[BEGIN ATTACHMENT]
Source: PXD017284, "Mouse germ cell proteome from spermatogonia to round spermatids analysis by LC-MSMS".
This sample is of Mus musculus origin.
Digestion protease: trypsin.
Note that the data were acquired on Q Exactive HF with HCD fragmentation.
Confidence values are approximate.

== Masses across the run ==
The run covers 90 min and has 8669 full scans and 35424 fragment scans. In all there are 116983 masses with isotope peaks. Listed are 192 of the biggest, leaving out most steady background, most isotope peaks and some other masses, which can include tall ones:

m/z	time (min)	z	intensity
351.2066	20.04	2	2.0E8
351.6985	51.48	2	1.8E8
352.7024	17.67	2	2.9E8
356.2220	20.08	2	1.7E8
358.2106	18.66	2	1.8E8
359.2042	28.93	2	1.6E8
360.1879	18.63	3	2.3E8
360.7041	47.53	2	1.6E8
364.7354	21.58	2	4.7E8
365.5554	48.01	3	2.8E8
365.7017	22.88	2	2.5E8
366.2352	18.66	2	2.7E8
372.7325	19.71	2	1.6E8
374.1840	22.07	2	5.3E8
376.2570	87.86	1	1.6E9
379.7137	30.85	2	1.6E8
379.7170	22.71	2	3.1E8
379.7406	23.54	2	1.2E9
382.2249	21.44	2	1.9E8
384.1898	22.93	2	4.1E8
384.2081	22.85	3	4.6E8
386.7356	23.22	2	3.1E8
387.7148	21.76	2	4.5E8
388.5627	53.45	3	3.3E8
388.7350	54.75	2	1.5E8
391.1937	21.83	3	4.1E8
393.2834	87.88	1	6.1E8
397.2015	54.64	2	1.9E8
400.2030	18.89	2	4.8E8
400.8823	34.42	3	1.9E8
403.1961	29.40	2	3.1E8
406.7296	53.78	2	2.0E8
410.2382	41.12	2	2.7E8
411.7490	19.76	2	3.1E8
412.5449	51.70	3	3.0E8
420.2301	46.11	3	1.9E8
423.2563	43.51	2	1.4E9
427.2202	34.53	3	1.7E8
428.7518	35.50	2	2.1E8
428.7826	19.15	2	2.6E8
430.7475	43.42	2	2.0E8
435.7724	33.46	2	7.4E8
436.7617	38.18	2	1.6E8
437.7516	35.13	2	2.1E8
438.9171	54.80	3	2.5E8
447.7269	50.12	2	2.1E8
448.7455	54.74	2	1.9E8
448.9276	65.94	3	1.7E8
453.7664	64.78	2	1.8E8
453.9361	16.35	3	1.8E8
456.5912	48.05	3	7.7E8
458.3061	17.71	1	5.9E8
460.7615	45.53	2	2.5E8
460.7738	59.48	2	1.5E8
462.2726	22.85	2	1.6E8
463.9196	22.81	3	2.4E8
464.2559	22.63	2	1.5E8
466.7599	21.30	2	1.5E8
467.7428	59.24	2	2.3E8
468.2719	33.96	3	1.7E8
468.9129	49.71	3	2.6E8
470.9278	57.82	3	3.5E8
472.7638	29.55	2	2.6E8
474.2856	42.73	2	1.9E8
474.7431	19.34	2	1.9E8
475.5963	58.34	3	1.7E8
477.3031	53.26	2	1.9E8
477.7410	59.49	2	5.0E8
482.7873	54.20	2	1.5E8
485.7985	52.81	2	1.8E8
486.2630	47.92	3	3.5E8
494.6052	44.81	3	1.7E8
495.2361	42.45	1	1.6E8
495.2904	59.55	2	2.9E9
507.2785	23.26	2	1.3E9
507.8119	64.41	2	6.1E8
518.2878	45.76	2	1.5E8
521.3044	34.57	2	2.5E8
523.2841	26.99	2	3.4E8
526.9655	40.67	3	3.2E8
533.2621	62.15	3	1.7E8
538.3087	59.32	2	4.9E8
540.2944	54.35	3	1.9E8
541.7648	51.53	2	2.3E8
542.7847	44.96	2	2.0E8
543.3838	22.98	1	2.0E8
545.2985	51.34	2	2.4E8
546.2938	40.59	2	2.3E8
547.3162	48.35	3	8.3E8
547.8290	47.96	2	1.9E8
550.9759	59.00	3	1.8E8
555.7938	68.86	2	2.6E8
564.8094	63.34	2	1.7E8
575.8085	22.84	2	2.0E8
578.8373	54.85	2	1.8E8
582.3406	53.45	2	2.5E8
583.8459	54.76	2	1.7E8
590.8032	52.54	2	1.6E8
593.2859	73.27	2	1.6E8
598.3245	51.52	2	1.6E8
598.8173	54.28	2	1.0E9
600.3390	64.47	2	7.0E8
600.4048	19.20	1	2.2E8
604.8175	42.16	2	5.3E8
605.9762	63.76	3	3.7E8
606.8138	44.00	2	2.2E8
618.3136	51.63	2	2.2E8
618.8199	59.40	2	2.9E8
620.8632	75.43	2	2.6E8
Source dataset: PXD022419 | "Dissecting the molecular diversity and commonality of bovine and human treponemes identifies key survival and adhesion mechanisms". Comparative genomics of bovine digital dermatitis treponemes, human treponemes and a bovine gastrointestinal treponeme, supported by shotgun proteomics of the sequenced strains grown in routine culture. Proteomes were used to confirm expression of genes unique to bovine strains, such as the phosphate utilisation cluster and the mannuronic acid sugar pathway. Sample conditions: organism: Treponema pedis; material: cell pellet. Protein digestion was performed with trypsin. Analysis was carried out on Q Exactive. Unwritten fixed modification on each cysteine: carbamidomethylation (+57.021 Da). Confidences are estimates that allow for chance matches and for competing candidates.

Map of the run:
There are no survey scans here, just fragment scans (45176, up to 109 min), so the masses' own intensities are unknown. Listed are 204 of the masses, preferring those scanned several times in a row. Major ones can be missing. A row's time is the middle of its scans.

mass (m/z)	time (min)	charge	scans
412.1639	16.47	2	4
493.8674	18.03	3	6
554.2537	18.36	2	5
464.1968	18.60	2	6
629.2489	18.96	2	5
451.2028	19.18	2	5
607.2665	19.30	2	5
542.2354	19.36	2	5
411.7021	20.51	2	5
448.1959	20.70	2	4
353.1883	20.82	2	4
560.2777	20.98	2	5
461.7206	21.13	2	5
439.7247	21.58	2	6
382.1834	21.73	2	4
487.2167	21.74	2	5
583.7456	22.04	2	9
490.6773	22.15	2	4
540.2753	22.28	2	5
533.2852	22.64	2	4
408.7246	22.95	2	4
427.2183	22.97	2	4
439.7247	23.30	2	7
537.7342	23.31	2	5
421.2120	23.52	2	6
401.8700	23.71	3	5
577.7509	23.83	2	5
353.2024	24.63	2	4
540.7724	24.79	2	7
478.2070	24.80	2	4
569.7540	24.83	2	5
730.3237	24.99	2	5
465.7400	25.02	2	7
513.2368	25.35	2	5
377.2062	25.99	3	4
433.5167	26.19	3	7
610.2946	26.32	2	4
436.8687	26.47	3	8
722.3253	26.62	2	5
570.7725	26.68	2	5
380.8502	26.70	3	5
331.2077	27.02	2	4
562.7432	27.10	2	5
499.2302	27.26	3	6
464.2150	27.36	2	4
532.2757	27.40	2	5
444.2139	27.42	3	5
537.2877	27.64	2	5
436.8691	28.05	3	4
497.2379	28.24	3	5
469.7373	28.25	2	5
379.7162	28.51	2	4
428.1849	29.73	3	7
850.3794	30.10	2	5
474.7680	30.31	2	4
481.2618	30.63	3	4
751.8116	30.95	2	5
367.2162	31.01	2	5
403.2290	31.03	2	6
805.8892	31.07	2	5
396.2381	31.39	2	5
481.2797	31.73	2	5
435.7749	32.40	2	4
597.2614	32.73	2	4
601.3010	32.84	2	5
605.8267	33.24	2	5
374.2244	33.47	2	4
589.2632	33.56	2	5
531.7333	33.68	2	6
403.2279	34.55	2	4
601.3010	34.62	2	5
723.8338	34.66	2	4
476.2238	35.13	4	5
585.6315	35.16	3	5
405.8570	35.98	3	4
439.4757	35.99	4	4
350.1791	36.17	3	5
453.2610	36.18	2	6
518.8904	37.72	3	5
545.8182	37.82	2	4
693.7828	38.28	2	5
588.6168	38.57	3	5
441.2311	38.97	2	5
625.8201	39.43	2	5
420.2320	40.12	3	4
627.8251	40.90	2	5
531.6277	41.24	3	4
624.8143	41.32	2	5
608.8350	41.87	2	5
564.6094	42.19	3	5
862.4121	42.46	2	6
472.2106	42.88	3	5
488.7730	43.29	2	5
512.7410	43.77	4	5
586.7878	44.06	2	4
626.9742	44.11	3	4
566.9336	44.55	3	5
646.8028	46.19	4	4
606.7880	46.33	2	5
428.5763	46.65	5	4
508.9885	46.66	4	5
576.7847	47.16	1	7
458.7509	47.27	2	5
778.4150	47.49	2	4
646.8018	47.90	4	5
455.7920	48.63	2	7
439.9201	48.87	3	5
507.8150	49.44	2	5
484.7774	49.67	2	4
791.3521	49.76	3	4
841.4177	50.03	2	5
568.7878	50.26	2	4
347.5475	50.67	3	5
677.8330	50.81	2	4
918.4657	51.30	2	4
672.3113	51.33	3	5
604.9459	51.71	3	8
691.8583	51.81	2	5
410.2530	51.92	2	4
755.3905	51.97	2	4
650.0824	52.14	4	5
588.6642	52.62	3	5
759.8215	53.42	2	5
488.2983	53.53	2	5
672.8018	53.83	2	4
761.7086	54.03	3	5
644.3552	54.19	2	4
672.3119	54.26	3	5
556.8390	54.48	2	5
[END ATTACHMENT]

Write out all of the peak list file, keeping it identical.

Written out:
Source: PXD017284, "Mouse germ cell proteome from spermatogonia to round spermatids analysis by LC-MSMS".
This sample is of Mus musculus origin.
Digestion protease: trypsin.
Note that the data were acquired on Q Exactive HF with HCD fragmentation.
Confidence values are approximate.

== Masses across the run ==
The run covers 90 min and has 8669 full scans and 35424 fragment scans. In all there are 116983 masses with isotope peaks. Listed are 192 of the biggest, leaving out most steady background, most isotope peaks and some other masses, which can include tall ones:

m/z	time (min)	z	intensity
351.2066	20.04	2	2.0E8
351.6985	51.48	2	1.8E8
352.7024	17.67	2	2.9E8
356.2220	20.08	2	1.7E8
358.2106	18.66	2	1.8E8
359.2042	28.93	2	1.6E8
360.1879	18.63	3	2.3E8
360.7041	47.53	2	1.6E8
364.7354	21.58	2	4.7E8
365.5554	48.01	3	2.8E8
365.7017	22.88	2	2.5E8
366.2352	18.66	2	2.7E8
372.7325	19.71	2	1.6E8
374.1840	22.07	2	5.3E8
376.2570	87.86	1	1.6E9
379.7137	30.85	2	1.6E8
379.7170	22.71	2	3.1E8
379.7406	23.54	2	1.2E9
382.2249	21.44	2	1.9E8
384.1898	22.93	2	4.1E8
384.2081	22.85	3	4.6E8
386.7356	23.22	2	3.1E8
387.7148	21.76	2	4.5E8
388.5627	53.45	3	3.3E8
388.7350	54.75	2	1.5E8
391.1937	21.83	3	4.1E8
393.2834	87.88	1	6.1E8
397.2015	54.64	2	1.9E8
400.2030	18.89	2	4.8E8
400.8823	34.42	3	1.9E8
403.1961	29.40	2	3.1E8
406.7296	53.78	2	2.0E8
410.2382	41.12	2	2.7E8
411.7490	19.76	2	3.1E8
412.5449	51.70	3	3.0E8
420.2301	46.11	3	1.9E8
423.2563	43.51	2	1.4E9
427.2202	34.53	3	1.7E8
428.7518	35.50	2	2.1E8
428.7826	19.15	2	2.6E8
430.7475	43.42	2	2.0E8
435.7724	33.46	2	7.4E8
436.7617	38.18	2	1.6E8
437.7516	35.13	2	2.1E8
438.9171	54.80	3	2.5E8
447.7269	50.12	2	2.1E8
448.7455	54.74	2	1.9E8
448.9276	65.94	3	1.7E8
453.7664	64.78	2	1.8E8
453.9361	16.35	3	1.8E8
456.5912	48.05	3	7.7E8
458.3061	17.71	1	5.9E8
460.7615	45.53	2	2.5E8
460.7738	59.48	2	1.5E8
462.2726	22.85	2	1.6E8
463.9196	22.81	3	2.4E8
464.2559	22.63	2	1.5E8
466.7599	21.30	2	1.5E8
467.7428	59.24	2	2.3E8
468.2719	33.96	3	1.7E8
468.9129	49.71	3	2.6E8
470.9278	57.82	3	3.5E8
472.7638	29.55	2	2.6E8
474.2856	42.73	2	1.9E8
474.7431	19.34	2	1.9E8
475.5963	58.34	3	1.7E8
477.3031	53.26	2	1.9E8
477.7410	59.49	2	5.0E8
482.7873	54.20	2	1.5E8
485.7985	52.81	2	1.8E8
486.2630	47.92	3	3.5E8
494.6052	44.81	3	1.7E8
495.2361	42.45	1	1.6E8
495.2904	59.55	2	2.9E9
507.2785	23.26	2	1.3E9
507.8119	64.41	2	6.1E8
518.2878	45.76	2	1.5E8
521.3044	34.57	2	2.5E8
523.2841	26.99	2	3.4E8
526.9655	40.67	3	3.2E8
533.2621	62.15	3	1.7E8
538.3087	59.32	2	4.9E8
540.2944	54.35	3	1.9E8
541.7648	51.53	2	2.3E8
542.7847	44.96	2	2.0E8
543.3838	22.98	1	2.0E8
545.2985	51.34	2	2.4E8
546.2938	40.59	2	2.3E8
547.3162	48.35	3	8.3E8
547.8290	47.96	2	1.9E8
550.9759	59.00	3	1.8E8
555.7938	68.86	2	2.6E8
564.8094	63.34	2	1.7E8
575.8085	22.84	2	2.0E8
578.8373	54.85	2	1.8E8
582.3406	53.45	2	2.5E8
583.8459	54.76	2	1.7E8
590.8032	52.54	2	1.6E8
593.2859	73.27	2	1.6E8
598.3245	51.52	2	1.6E8
598.8173	54.28	2	1.0E9
600.3390	64.47	2	7.0E8
600.4048	19.20	1	2.2E8
604.8175	42.16	2	5.3E8
605.9762	63.76	3	3.7E8
606.8138	44.00	2	2.2E8
618.3136	51.63	2	2.2E8
618.8199	59.40	2	2.9E8
620.8632	75.43	2	2.6E8
Source dataset: PXD022419 | "Dissecting the molecular diversity and commonality of bovine and human treponemes identifies key survival and adhesion mechanisms". Comparative genomics of bovine digital dermatitis treponemes, human treponemes and a bovine gastrointestinal treponeme, supported by shotgun proteomics of the sequenced strains grown in routine culture. Proteomes were used to confirm expression of genes unique to bovine strains, such as the phosphate utilisation cluster and the mannuronic acid sugar pathway. Sample conditions: organism: Treponema pedis; material: cell pellet. Protein digestion was performed with trypsin. Analysis was carried out on Q Exactive. Unwritten fixed modification on each cysteine: carbamidomethylation (+57.021 Da). Confidences are estimates that allow for chance matches and for competing candidates.

Map of the run:
There are no survey scans here, just fragment scans (45176, up to 109 min), so the masses' own intensities are unknown. Listed are 204 of the masses, preferring those scanned several times in a row. Major ones can be missing. A row's time is the middle of its scans.

mass (m/z)	time (min)	charge	scans
412.1639	16.47	2	4
493.8674	18.03	3	6
554.2537	18.36	2	5
464.1968	18.60	2	6
629.2489	18.96	2	5
451.2028	19.18	2	5
607.2665	19.30	2	5
542.2354	19.36	2	5
411.7021	20.51	2	5
448.1959	20.70	2	4
353.1883	20.82	2	4
560.2777	20.98	2	5
461.7206	21.13	2	5
439.7247	21.58	2	6
382.1834	21.73	2	4
487.2167	21.74	2	5
583.7456	22.04	2	9
490.6773	22.15	2	4
540.2753	22.28	2	5
533.2852	22.64	2	4
408.7246	22.95	2	4
427.2183	22.97	2	4
439.7247	23.30	2	7
537.7342	23.31	2	5
421.2120	23.52	2	6
401.8700	23.71	3	5
577.7509	23.83	2	5
353.2024	24.63	2	4
540.7724	24.79	2	7
478.2070	24.80	2	4
569.7540	24.83	2	5
730.3237	24.99	2	5
465.7400	25.02	2	7
513.2368	25.35	2	5
377.2062	25.99	3	4
433.5167	26.19	3	7
610.2946	26.32	2	4
436.8687	26.47	3	8
722.3253	26.62	2	5
570.7725	26.68	2	5
380.8502	26.70	3	5
331.2077	27.02	2	4
562.7432	27.10	2	5
499.2302	27.26	3	6
464.2150	27.36	2	4
532.2757	27.40	2	5
444.2139	27.42	3	5
537.2877	27.64	2	5
436.8691	28.05	3	4
497.2379	28.24	3	5
469.7373	28.25	2	5
379.7162	28.51	2	4
428.1849	29.73	3	7
850.3794	30.10	2	5
474.7680	30.31	2	4
481.2618	30.63	3	4
751.8116	30.95	2	5
367.2162	31.01	2	5
403.2290	31.03	2	6
805.8892	31.07	2	5
396.2381	31.39	2	5
481.2797	31.73	2	5
435.7749	32.40	2	4
597.2614	32.73	2	4
601.3010	32.84	2	5
605.8267	33.24	2	5
374.2244	33.47	2	4
589.2632	33.56	2	5
531.7333	33.68	2	6
403.2279	34.55	2	4
601.3010	34.62	2	5
723.8338	34.66	2	4
476.2238	35.13	4	5
585.6315	35.16	3	5
405.8570	35.98	3	4
439.4757	35.99	4	4
350.1791	36.17	3	5
453.2610	36.18	2	6
518.8904	37.72	3	5
545.8182	37.82	2	4
693.7828	38.28	2	5
588.6168	38.57	3	5
441.2311	38.97	2	5
625.8201	39.43	2	5
420.2320	40.12	3	4
627.8251	40.90	2	5
531.6277	41.24	3	4
624.8143	41.32	2	5
608.8350	41.87	2	5
564.6094	42.19	3	5
862.4121	42.46	2	6
472.2106	42.88	3	5
488.7730	43.29	2	5
512.7410	43.77	4	5
586.7878	44.06	2	4
626.9742	44.11	3	4
566.9336	44.55	3	5
646.8028	46.19	4	4
606.7880	46.33	2	5
428.5763	46.65	5	4
508.9885	46.66	4	5
576.7847	47.16	1	7
458.7509	47.27	2	5
778.4150	47.49	2	4
646.8018	47.90	4	5
455.7920	48.63	2	7
439.9201	48.87	3	5
507.8150	49.44	2	5
484.7774	49.67	2	4
791.3521	49.76	3	4
841.4177	50.03	2	5
568.7878	50.26	2	4
347.5475	50.67	3	5
677.8330	50.81	2	4
918.4657	51.30	2	4
672.3113	51.33	3	5
604.9459	51.71	3	8
691.8583	51.81	2	5
410.2530	51.92	2	4
755.3905	51.97	2	4
650.0824	52.14	4	5
588.6642	52.62	3	5
759.8215	53.42	2	5
488.2983	53.53	2	5
672.8018	53.83	2	4
761.7086	54.03	3	5
644.3552	54.19	2	4
672.3119	54.26	3	5
556.8390	54.48	2	5